The Asian or Asiatic elephant (Elephas maximus) is the only living species of the genus Elephas and is distributed in Southeast Asia from India in the west to Borneo in the east. Three subspecies are recognised—E. m. maximus from Sri Lanka, the E. m. indicus from mainland Asia, and E. m. sumatranus from the island of Sumatra. Asian elephants are the largest living land animals in Asia.
Since 1986, E. maximus has been listed as endangered by the International Union for Conservation of Nature (IUCN) as the population has declined by at least 50 per cent over the last three generations, estimated to be 60–75 years. Asian elephants are primarily threatened by degradation, fragmentation, loss of habitat, and poaching. In 2003, the wild population was estimated at between 41,410 and 52,345 individuals. Female captive elephants have lived beyond 60 years when kept in semi-natural surroundings, such as forest camps. In zoos, elephants die at a much younger age and are declining due to a low birth and high death rate.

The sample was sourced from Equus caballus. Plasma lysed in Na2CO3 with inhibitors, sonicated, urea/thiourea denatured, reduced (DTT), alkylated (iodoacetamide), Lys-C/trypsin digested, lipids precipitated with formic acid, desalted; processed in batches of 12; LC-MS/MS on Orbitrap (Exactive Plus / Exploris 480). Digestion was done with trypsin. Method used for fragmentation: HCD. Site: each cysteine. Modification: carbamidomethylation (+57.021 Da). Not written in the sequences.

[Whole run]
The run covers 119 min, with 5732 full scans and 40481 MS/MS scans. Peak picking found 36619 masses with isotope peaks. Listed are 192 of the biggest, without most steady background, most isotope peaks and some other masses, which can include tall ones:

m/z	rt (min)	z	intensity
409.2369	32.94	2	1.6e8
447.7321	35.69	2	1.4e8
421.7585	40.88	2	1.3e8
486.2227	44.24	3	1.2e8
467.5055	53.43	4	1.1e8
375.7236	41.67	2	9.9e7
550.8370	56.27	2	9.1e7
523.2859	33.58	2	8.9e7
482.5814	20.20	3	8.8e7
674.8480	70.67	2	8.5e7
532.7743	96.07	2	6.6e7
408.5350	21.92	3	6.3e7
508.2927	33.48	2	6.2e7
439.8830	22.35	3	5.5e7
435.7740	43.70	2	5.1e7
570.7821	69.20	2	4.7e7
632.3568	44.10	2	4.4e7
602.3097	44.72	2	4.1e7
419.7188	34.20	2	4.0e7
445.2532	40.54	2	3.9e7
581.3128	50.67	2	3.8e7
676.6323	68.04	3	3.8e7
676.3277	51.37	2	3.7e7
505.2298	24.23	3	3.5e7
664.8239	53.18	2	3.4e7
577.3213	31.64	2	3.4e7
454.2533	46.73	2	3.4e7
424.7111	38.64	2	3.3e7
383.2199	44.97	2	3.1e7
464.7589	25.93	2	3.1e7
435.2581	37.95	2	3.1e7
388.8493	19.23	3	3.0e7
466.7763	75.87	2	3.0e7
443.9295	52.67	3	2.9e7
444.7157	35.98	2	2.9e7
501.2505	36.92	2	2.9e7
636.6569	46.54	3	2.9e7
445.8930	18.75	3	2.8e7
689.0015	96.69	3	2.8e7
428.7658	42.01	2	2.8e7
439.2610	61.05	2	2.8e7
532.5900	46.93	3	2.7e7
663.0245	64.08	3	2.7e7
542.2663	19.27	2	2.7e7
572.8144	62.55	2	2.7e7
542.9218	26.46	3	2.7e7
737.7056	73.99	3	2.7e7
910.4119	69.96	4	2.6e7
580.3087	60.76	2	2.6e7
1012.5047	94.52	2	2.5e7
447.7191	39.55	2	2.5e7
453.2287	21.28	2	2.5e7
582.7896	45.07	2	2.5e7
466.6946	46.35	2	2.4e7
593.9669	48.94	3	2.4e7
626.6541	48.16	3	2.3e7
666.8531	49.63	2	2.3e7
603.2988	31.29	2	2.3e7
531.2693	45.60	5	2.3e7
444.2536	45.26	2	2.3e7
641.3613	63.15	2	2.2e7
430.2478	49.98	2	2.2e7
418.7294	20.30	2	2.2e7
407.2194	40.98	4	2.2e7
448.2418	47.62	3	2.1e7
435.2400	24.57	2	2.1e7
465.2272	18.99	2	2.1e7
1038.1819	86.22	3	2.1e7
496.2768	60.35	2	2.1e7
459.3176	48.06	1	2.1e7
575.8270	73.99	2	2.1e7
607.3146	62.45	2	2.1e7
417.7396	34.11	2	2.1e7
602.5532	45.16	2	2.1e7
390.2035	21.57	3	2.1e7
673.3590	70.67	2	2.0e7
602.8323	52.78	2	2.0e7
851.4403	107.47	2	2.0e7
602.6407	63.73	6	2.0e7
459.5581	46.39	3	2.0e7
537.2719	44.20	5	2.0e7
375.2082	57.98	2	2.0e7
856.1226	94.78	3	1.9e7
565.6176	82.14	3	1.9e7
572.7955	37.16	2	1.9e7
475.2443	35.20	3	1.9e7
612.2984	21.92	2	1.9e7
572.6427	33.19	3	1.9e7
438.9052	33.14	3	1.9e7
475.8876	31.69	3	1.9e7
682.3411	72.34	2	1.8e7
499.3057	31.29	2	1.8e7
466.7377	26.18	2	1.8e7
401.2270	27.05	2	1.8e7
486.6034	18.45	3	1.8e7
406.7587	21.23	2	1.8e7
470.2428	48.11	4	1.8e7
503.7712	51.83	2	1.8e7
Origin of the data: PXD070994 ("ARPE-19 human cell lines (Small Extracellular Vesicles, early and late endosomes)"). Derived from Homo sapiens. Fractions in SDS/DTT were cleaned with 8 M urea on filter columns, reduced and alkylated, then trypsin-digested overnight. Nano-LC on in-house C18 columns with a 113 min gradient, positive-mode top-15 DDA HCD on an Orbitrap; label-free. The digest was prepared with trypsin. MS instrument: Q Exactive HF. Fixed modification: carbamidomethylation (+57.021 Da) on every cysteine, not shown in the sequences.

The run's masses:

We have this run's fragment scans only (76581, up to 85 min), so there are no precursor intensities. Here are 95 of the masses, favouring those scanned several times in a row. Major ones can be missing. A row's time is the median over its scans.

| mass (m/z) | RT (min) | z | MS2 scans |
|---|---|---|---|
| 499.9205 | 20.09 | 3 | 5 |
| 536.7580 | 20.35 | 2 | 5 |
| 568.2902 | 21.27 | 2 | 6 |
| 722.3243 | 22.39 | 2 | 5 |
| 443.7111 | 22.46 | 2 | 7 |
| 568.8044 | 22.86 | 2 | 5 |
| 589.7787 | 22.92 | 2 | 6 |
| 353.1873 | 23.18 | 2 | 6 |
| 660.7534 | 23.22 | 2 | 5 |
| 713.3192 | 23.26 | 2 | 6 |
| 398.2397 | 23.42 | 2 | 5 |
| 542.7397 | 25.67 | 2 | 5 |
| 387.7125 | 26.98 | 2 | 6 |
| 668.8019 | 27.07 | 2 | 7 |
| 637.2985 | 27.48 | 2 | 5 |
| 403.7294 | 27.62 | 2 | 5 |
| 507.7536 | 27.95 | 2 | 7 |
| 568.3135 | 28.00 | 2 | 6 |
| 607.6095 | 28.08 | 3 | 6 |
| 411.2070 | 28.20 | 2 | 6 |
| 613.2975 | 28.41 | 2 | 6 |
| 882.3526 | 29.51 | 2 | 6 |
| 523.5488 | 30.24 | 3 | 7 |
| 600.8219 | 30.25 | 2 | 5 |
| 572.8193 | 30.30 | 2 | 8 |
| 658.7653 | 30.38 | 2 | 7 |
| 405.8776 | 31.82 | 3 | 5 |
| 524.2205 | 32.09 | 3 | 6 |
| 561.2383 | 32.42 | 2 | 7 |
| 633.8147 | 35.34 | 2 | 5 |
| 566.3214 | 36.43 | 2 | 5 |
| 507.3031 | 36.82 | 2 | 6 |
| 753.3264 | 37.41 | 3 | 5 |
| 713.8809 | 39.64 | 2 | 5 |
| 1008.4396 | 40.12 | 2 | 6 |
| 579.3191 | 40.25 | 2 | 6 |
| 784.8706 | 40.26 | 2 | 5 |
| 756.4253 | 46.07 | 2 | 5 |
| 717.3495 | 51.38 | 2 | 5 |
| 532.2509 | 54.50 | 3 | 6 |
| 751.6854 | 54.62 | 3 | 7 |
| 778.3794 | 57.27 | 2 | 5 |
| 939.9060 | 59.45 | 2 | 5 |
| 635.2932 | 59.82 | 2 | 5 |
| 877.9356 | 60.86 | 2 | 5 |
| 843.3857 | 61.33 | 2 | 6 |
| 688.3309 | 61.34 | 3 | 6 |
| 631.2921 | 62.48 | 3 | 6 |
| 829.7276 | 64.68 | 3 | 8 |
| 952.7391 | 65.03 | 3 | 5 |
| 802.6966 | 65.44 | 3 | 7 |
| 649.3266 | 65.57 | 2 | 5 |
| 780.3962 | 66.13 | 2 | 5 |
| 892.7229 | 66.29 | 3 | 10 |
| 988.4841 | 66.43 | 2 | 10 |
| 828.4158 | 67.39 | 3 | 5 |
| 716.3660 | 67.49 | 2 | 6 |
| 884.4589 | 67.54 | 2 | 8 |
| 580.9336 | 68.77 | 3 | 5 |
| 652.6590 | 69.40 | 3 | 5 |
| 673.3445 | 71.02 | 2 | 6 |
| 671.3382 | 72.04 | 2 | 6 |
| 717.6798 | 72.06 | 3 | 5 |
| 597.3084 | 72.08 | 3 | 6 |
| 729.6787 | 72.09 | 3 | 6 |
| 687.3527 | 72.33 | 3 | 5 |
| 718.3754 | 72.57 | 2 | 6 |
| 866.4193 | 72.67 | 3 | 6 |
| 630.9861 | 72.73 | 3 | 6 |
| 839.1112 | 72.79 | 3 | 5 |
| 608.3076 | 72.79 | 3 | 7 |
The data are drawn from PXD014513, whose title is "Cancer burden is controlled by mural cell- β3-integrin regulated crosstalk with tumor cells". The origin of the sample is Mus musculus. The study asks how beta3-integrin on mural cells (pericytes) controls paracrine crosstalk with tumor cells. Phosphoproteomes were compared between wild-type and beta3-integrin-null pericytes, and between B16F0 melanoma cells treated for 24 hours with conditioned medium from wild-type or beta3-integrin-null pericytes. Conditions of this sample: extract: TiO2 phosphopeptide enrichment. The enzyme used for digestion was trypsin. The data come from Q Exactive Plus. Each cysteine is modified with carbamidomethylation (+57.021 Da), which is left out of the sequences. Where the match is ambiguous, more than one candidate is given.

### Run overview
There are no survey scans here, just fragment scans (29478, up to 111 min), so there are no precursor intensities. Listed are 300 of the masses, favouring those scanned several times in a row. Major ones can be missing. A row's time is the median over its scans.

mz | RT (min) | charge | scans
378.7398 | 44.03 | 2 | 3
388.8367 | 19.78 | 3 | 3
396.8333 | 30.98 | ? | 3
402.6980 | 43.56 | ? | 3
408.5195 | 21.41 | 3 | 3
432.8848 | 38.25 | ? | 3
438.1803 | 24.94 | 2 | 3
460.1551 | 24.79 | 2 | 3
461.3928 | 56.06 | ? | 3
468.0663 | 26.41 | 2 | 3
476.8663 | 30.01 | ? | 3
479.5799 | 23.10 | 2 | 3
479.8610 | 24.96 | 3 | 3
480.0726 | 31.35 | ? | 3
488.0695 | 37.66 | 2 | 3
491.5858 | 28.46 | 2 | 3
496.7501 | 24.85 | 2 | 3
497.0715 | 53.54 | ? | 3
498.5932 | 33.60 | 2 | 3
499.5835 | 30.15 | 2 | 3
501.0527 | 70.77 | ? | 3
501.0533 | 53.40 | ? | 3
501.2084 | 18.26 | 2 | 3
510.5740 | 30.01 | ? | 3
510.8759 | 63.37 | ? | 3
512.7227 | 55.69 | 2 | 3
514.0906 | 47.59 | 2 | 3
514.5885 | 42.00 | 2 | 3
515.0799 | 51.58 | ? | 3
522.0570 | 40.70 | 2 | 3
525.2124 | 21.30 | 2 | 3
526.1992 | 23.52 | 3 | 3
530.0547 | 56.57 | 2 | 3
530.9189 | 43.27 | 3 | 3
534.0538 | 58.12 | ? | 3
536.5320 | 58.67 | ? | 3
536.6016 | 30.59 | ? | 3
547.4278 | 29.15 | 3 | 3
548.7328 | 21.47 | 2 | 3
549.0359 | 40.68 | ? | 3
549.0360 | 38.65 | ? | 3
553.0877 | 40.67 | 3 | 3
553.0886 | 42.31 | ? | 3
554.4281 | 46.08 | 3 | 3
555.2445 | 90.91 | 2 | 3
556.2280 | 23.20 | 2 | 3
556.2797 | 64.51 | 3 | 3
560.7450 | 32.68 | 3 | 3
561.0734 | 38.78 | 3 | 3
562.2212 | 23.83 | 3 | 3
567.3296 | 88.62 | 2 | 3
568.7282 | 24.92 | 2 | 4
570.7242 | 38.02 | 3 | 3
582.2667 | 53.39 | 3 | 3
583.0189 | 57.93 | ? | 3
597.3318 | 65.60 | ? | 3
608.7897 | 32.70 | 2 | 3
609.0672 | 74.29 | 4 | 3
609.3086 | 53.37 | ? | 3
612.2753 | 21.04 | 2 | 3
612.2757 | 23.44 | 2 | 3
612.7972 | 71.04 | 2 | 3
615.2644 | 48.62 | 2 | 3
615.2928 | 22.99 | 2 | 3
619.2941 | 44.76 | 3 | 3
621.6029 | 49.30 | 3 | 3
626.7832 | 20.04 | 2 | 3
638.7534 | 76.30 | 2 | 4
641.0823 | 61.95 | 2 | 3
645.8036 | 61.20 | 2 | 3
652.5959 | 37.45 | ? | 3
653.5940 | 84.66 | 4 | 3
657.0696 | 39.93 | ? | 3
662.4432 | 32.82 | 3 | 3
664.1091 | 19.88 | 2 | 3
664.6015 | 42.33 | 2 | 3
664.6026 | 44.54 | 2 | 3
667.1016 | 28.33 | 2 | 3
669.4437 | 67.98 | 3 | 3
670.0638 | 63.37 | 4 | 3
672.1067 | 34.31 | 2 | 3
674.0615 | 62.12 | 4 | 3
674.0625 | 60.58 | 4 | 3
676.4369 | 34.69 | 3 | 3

The genus Elephas originated in Sub-Saharan Africa during the Pliocene, and spread throughout Africa before emigrating into southern Asia. The earliest indications of captive use of Asian elephants are engravings on seals of the Indus Valley civilization dated to the third millennium BC.